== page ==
Back in January, TED founder Chris Anderson announced a new initiative called Ads Worth Spreading. The concept of Ads Worth Spreading was to find the best video ads around–ads that are compelling, creative, outside-the-box, and that most represent what the future of advertising might be. Over a thousand ads were submitted, and after a carefully-selected panel viewed them all, the winners have finally been announced.
It’s only my opinion, but a campaign like Ads Worth Spreading is vitally important. Brands are the video creators with the most money. They have more creative resources and more distribution experience than amateur directors and newer brands. As online video drives the creation of more entertainment-based marketing content, brands are poised to lead the charge in evolving “online video” into whatever it is destined to become.
Anderson knows this, and that’s why he decided to use Ads Worth Spreading to stimulate the conversation about what an ad is and what it can be. Because of TED’s reputation for forward thinking and big ideas, I’ve been pretty curious to see what the eventual winners would look like… and now we know.
I could just list the ads by name, brand, and creative agency, but where’s the fun in that? We’re a site about video, let’s show you the videos–besides, a lot of these brands and creative agencies are names you probably haven’t heard before, so a text-based list won’t give you any real sense of it anyway. You need to see the ads to get a sense of what Anderson’s vision was all about.
For those of you pressed for time, here’s a 3-minute “teaser” overview of the winning ads:
For the rest of you…
The 10 Best Video Ads – TED’s Ads Worth Spreading
Chrysler: “Born of Fire” (Wieden+Kennedy)
The Nike Foundation: “Girl Effect, The Clock is Ticking” (Wieden+Kennedy)
Dulux: “Dulux Walls” (Euro RSCG London)
Intel: “The Chase” (Venables Bell & Partners)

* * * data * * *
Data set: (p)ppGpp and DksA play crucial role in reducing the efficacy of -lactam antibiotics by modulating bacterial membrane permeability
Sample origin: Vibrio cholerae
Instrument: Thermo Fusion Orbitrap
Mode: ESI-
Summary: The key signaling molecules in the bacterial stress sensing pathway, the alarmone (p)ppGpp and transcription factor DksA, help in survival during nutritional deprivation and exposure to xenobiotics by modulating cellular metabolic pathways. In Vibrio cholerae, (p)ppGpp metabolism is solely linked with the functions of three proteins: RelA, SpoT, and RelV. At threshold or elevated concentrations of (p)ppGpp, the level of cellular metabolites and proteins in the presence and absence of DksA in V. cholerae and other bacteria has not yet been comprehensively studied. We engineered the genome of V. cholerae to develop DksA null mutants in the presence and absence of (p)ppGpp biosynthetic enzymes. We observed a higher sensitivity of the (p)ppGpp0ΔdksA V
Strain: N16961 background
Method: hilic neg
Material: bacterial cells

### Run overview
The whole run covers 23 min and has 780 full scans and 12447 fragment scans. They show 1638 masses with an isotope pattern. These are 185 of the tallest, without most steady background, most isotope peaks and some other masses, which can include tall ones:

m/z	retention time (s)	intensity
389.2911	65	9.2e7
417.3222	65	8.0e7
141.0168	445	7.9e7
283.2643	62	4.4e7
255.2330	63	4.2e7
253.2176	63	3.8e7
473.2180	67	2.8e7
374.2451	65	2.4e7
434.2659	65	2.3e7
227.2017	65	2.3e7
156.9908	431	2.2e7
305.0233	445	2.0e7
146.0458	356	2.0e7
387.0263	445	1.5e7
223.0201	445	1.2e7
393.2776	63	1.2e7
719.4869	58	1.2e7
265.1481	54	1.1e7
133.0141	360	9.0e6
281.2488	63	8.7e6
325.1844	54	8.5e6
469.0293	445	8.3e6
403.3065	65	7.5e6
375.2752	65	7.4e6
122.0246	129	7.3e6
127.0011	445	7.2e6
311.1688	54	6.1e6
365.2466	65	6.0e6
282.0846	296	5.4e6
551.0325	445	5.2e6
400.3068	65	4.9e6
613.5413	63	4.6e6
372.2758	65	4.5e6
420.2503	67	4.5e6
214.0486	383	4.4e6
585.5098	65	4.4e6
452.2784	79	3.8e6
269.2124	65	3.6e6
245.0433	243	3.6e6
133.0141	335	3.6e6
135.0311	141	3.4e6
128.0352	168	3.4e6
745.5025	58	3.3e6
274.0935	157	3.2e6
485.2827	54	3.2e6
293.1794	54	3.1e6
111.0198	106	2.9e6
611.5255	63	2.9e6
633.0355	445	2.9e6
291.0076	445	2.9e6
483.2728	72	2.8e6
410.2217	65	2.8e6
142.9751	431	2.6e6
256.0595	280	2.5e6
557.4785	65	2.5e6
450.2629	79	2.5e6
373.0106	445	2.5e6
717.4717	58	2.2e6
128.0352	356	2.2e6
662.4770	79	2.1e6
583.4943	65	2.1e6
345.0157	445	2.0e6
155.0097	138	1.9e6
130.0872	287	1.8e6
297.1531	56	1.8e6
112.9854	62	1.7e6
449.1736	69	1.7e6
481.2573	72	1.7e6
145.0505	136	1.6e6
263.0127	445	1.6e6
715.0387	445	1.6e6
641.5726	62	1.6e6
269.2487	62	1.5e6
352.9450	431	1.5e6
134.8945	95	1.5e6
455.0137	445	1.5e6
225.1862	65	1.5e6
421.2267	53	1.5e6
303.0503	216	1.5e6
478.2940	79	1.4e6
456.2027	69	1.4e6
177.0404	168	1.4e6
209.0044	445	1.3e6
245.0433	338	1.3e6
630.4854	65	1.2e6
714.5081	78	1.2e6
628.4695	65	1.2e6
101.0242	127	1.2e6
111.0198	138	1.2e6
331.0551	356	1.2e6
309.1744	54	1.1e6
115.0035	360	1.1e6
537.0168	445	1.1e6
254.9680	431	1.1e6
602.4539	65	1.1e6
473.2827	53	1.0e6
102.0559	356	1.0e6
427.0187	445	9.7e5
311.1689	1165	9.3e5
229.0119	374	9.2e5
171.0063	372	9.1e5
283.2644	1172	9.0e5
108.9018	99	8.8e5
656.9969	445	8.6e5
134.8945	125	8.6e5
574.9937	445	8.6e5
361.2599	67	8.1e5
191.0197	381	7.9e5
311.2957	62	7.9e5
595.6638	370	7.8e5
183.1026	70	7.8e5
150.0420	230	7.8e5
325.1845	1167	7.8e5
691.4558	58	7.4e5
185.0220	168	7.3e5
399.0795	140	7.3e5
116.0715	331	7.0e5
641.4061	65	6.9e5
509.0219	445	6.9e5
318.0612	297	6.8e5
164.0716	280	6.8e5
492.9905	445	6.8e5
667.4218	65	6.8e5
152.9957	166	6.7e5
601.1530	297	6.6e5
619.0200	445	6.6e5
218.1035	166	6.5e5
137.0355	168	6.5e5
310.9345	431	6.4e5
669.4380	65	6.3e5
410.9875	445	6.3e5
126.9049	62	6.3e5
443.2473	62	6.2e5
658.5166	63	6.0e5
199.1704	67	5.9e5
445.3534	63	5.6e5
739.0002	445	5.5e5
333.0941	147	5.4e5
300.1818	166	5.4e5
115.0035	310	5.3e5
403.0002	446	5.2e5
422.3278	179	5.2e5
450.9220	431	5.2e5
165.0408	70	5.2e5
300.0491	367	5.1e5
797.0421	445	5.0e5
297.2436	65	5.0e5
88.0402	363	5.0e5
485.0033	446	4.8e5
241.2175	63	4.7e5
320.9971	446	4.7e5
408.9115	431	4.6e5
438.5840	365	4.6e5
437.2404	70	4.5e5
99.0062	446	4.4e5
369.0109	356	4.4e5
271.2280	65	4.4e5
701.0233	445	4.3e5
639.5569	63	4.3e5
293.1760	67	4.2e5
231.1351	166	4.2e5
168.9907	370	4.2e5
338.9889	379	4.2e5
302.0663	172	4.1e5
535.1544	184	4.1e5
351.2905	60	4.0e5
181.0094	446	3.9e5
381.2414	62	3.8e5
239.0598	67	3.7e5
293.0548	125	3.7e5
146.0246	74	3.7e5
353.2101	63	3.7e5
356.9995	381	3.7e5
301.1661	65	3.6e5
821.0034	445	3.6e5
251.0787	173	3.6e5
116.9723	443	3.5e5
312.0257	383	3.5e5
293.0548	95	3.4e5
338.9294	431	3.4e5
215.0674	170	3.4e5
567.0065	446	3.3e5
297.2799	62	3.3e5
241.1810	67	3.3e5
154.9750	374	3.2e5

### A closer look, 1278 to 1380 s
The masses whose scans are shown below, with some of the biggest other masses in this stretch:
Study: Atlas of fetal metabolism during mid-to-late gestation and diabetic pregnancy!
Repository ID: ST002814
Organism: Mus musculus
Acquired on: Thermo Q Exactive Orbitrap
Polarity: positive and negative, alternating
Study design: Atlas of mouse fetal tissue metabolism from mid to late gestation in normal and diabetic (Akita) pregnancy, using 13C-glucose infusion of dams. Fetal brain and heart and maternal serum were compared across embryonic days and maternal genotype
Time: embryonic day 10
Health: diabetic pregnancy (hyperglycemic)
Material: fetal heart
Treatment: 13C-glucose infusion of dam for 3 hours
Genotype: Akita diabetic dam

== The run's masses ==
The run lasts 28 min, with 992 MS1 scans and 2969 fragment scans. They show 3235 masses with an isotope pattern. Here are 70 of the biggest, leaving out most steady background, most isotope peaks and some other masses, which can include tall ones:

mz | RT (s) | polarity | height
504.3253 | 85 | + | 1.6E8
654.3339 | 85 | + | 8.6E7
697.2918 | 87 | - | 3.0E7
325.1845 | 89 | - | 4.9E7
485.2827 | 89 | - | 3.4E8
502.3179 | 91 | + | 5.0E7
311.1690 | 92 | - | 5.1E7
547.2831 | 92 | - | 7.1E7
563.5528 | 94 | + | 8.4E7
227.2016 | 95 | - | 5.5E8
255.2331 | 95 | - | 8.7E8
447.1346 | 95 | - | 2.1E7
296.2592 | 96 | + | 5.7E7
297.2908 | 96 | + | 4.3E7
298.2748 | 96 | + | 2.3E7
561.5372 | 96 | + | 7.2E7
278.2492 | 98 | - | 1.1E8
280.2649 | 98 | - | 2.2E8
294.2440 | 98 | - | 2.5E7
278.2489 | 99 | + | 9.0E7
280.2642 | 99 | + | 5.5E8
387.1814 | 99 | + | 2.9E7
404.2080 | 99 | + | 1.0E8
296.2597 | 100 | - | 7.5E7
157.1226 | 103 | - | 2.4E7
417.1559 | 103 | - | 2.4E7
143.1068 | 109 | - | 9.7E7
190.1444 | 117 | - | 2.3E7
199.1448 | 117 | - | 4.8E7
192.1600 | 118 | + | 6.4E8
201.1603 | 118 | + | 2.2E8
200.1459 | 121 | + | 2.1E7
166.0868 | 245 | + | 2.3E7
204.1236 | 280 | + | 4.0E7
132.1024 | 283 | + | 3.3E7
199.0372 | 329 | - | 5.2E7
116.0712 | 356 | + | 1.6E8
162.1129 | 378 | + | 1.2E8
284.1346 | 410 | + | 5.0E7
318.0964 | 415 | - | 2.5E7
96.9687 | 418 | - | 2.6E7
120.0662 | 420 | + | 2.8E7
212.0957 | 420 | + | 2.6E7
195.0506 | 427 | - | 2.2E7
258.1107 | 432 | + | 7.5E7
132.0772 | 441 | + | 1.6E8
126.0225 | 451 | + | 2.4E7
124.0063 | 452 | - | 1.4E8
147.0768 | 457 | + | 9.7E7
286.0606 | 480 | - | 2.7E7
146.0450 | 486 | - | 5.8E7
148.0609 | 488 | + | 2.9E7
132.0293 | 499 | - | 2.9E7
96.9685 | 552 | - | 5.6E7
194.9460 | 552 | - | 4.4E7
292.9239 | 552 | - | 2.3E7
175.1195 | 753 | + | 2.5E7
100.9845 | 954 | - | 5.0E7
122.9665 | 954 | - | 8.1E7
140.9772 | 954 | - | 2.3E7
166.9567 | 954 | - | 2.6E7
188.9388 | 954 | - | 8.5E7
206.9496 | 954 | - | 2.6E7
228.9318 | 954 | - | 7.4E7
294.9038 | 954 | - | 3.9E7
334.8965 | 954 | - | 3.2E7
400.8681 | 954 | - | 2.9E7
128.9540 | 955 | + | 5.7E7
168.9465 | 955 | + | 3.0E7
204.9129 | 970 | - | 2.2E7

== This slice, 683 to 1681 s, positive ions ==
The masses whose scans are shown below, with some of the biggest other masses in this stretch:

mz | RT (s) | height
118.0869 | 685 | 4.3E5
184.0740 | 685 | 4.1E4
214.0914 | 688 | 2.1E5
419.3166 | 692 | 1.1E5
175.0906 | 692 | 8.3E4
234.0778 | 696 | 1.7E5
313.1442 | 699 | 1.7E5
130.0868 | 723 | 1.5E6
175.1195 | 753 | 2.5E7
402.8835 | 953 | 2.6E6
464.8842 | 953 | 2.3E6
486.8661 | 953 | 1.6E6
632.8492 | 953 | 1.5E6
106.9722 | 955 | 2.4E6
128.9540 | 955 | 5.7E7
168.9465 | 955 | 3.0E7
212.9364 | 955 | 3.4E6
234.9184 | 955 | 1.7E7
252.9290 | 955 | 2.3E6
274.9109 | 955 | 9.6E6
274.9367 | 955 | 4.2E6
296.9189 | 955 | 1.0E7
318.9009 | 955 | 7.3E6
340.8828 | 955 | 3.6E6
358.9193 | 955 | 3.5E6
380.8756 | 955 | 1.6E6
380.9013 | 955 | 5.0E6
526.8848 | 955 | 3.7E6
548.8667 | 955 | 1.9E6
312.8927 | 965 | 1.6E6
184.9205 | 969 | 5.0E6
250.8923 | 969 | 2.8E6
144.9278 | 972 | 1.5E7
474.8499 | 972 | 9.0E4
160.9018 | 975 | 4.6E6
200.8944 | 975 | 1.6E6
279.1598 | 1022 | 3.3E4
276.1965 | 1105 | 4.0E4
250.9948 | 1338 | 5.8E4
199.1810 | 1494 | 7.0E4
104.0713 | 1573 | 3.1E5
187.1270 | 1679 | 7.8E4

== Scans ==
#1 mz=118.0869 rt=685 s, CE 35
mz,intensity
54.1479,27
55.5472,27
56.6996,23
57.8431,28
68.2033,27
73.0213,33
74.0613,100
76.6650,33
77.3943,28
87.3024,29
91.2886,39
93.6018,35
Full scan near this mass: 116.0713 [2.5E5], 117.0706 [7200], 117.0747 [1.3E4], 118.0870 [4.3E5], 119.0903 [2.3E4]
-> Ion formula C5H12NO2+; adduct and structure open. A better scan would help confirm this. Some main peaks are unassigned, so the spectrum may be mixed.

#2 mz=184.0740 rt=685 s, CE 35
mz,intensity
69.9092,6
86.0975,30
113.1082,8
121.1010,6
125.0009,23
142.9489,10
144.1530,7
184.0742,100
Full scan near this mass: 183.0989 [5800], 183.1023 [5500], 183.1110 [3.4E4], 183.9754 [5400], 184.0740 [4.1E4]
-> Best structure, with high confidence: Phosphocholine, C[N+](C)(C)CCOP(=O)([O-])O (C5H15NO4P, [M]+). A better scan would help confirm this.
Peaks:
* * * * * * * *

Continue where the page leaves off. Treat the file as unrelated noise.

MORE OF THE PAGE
Nokia: “The World’s Smallest Stop-Motion Character Animation” (Wieden + Kennedy London)
Hornbach and HEIMAT Berlin: “Infinite House” (@radical.media)
The Topsy Foundation: “Selinah” (Ogilvy Johannesburg)
Batelco: “Infinity” (FP7/DXB, Bahrain)
Savory Institute: “Changing Our Future” (Foresight Multimedia)
Target: “Kaleidoscopic Fashion Spectacular” (Mother NY and Legs Media)
Reactions & Reflections
Overall, there are some great ads in that group. And a lot of them stand on merit as works of entertainment, rather than merely traditional commercial spots. Which is the whole point of this initiative. In the words of Chris Anderson at the outset of Ads Worth Spreading:
Our mission — of spreading ideas around the world — is supported in part by advertising. And we believe that advertising should evoke the same emotions a TEDTalk does — it should make you think, make you respond, make you want to share — a great idea, a product that makes the world better, an initiative that might change the world.
Taking a closer look at the winners, I’m not really surprised to see Wieden & Kennedy on that list so many times (three separate campaigns). Old Spice Man alone made them more of a household name (which sounds strange considering their long history of creating memorable ads–they were behind the classic “Bo Knows” ads starring Bo Jackson, among many others). I am, however, surprised to see which spots won them the acclaim. There’s a certain suave body wash pitchman who is missing from that list, despite arguably being the most ubiquitous pitchman of the last year.
And I guess maybe that’s my only complaint with the whole list. There’s a lot of great artistry, but maybe not as much innovation as I expected. I see stop motion… I see celebrity endorsements… I see kinetic typography. And all that stuff’s great–seriously, I don’t want to give the impression I think those styles are dead, because they’re not. And the winning ads are all great in their own right.
But where’s the interactive thinking–the kind Old Spice employed when they had their spokesman create hundreds of personalized videos for personalities across the web? Or that Tipp-Ex used with their “hunter shoots a bear” ad? Or Google’s Chrome Speed Test ad that was part quiz, part commercial?
On the original contest page, Anderson specifically solicits videos featuring a “new use of technology.” I suppose it’s possible they didn’t have very many interactive ads submitted, but that seems a little strange. Maybe they had interactive ads submitted that simply weren’t very good? Or maybe I’m just being too picky. The Batelco ad had an interactive Facebook component, and the Target ad definitely did some cool and innovative things with technology. I guess I just expected at least one ad that blew me away with some technique we’ve never seen before.
All in all, though, I can’t fault them for choosing the winners they did. Each demonstrates a clear step ahead of the advertising pack in thinking and execution. Seeing ads like these, and knowing there must have been many more that didn’t make the final ten, gives me a lot of hope for the immediate future of video advertising… and online video in general.
Which one is your favorite? Least favorite? Which recent ads didn’t make the list that you think still represent the best of where video advertising is headed?